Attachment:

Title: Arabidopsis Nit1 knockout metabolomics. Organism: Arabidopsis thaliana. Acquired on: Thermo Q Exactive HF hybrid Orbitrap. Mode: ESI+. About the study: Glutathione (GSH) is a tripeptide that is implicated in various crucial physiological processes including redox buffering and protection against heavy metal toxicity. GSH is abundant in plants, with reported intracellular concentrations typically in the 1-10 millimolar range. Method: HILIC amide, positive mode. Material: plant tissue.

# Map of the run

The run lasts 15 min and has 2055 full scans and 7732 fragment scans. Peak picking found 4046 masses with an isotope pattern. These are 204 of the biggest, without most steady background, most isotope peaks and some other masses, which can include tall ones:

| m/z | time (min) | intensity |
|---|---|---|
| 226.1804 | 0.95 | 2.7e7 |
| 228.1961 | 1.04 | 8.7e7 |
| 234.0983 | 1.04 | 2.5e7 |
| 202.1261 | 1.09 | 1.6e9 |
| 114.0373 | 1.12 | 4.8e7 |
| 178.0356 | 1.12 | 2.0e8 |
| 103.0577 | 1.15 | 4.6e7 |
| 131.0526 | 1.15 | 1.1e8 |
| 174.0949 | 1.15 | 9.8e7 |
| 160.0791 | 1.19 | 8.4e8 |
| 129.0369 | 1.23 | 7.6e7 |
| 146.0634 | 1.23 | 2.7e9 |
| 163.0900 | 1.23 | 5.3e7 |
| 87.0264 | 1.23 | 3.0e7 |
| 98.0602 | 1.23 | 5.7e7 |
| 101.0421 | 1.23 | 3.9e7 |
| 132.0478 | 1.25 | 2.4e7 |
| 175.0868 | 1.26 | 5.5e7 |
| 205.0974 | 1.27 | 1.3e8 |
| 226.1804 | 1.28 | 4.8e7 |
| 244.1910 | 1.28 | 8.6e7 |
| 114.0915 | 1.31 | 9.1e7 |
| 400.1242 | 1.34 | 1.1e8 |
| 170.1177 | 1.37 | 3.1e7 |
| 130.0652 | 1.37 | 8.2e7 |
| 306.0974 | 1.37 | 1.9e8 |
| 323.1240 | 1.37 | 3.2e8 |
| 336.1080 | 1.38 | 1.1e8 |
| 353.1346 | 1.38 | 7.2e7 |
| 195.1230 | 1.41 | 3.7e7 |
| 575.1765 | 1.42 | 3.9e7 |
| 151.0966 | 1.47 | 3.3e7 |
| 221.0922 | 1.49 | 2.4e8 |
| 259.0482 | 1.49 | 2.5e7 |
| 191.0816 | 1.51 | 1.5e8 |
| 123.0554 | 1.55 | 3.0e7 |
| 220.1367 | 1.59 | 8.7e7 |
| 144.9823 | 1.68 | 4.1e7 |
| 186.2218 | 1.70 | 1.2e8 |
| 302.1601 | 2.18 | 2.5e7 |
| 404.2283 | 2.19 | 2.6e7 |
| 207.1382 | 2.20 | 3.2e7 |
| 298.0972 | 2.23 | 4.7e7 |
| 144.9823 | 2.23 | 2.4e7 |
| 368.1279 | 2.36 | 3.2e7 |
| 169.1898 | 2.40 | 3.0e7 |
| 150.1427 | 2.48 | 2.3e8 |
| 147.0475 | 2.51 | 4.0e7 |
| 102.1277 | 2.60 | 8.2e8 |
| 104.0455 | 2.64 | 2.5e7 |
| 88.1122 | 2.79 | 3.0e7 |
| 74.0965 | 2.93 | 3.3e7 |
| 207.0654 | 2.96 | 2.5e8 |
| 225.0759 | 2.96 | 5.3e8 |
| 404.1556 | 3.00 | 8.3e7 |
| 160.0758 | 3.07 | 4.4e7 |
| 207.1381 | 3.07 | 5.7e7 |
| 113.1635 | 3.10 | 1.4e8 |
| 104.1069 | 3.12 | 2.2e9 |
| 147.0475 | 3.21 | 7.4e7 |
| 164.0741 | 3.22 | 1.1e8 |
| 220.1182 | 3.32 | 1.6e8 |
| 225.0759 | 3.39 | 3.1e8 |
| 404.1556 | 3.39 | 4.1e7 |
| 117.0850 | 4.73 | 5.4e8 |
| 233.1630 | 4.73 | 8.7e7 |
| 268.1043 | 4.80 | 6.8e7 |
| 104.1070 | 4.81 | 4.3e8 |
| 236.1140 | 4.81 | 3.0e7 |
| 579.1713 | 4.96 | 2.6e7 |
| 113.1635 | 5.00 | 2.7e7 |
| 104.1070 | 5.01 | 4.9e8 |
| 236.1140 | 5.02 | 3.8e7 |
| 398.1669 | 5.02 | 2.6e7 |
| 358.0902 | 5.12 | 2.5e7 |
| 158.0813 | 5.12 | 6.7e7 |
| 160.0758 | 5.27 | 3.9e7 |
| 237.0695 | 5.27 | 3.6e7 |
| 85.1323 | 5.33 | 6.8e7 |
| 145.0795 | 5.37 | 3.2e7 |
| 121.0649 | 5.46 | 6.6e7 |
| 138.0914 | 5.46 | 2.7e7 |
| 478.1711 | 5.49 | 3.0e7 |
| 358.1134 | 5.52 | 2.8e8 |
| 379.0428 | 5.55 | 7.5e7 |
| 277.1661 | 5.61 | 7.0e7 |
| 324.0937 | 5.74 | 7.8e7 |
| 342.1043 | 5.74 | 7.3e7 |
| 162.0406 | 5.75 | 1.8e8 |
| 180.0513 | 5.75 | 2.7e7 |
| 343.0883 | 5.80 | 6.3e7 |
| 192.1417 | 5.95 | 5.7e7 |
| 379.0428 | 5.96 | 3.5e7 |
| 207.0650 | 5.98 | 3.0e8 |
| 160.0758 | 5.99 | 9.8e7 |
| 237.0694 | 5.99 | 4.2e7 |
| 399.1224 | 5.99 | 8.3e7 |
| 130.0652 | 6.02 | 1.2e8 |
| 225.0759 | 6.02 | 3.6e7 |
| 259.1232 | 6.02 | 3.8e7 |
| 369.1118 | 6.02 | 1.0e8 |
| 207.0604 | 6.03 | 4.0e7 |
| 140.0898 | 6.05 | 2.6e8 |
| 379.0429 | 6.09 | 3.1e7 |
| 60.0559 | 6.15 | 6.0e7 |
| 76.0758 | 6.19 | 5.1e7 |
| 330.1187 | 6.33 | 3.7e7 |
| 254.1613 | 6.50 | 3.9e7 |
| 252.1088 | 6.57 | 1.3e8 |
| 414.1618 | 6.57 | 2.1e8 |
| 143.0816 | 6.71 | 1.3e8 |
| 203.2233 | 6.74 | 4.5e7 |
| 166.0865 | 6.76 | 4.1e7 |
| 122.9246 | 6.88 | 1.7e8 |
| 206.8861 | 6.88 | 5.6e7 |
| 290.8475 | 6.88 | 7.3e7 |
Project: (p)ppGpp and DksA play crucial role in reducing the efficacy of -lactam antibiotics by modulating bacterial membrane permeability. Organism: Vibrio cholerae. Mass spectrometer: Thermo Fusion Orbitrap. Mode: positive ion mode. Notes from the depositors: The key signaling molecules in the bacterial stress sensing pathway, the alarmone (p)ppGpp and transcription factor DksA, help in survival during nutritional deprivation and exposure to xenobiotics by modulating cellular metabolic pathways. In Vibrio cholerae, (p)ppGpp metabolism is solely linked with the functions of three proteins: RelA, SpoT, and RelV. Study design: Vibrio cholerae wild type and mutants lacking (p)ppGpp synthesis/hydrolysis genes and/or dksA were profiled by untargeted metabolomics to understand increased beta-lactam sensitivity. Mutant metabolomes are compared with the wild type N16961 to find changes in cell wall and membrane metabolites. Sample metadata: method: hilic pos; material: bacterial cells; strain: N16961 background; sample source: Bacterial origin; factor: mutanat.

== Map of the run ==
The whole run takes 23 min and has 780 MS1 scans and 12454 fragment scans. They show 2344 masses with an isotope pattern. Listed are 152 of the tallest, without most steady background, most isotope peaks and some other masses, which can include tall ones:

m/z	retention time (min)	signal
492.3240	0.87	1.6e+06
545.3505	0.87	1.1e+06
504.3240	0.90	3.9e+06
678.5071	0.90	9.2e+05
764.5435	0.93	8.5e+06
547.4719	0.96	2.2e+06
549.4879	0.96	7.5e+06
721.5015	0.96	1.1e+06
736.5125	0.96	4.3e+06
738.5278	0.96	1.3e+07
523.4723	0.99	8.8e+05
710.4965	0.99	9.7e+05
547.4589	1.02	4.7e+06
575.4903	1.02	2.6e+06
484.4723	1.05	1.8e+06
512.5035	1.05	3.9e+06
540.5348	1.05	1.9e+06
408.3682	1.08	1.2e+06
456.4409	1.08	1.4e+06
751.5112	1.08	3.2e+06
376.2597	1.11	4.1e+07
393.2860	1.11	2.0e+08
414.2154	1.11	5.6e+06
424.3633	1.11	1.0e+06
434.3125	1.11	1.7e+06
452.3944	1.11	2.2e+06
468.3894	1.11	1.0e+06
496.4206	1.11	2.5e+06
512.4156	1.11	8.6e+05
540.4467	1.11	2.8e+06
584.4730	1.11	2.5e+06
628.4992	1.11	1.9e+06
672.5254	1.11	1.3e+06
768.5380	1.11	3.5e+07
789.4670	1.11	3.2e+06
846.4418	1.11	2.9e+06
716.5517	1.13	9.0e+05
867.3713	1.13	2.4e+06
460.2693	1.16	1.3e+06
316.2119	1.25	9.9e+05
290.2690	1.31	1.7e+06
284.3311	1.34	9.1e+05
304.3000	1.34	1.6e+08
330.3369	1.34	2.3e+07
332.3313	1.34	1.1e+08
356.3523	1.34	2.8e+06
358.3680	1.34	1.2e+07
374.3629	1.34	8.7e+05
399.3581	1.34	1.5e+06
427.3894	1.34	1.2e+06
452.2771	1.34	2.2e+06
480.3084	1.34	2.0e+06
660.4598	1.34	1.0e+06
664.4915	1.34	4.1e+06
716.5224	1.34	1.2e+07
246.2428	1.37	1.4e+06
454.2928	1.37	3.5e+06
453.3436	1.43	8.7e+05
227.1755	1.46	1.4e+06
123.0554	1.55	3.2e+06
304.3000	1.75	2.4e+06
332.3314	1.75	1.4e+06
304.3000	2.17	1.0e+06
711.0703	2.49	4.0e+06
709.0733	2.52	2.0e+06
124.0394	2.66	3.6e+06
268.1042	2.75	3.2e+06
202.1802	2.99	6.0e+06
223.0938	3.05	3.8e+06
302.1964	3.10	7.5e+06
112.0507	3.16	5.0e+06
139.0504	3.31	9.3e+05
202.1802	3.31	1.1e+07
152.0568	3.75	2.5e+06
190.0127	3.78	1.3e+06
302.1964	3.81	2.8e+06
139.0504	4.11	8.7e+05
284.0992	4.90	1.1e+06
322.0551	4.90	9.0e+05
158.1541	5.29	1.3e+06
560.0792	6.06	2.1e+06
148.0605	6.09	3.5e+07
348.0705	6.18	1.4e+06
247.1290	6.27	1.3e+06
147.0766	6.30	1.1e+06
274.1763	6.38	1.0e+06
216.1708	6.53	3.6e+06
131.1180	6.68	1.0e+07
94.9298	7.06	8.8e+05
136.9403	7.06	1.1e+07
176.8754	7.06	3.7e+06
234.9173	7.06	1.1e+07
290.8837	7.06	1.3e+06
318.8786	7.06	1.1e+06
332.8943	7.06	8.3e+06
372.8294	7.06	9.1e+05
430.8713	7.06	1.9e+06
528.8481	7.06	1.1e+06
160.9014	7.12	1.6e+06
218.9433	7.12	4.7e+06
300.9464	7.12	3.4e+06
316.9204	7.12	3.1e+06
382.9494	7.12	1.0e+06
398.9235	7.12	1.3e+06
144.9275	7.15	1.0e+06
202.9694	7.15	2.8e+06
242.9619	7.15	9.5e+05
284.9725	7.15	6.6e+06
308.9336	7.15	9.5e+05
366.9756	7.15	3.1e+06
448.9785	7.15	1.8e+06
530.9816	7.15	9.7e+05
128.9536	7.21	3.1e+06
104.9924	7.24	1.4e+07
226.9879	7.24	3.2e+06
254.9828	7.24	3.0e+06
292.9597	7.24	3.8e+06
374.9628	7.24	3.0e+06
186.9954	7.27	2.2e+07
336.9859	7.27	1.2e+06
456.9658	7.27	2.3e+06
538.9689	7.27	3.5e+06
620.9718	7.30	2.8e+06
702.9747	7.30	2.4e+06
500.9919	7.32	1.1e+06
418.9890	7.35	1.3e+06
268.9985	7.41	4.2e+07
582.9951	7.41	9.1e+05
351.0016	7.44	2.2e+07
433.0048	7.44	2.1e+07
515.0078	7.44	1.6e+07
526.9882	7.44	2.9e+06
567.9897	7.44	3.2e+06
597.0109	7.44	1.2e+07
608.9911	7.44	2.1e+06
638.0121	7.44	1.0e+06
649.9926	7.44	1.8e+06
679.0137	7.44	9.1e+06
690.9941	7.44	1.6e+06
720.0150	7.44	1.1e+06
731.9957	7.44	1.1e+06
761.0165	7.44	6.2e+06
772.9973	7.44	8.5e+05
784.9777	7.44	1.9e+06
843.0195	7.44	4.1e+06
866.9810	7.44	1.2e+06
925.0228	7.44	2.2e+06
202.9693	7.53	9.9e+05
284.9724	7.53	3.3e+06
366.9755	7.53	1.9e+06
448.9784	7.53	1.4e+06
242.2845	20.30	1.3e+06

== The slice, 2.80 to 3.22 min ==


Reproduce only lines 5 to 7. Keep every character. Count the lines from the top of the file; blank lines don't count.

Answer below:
|---|---|---|
| 226.1804 | 0.95 | 2.7e7 |
| 228.1961 | 1.04 | 8.7e7 |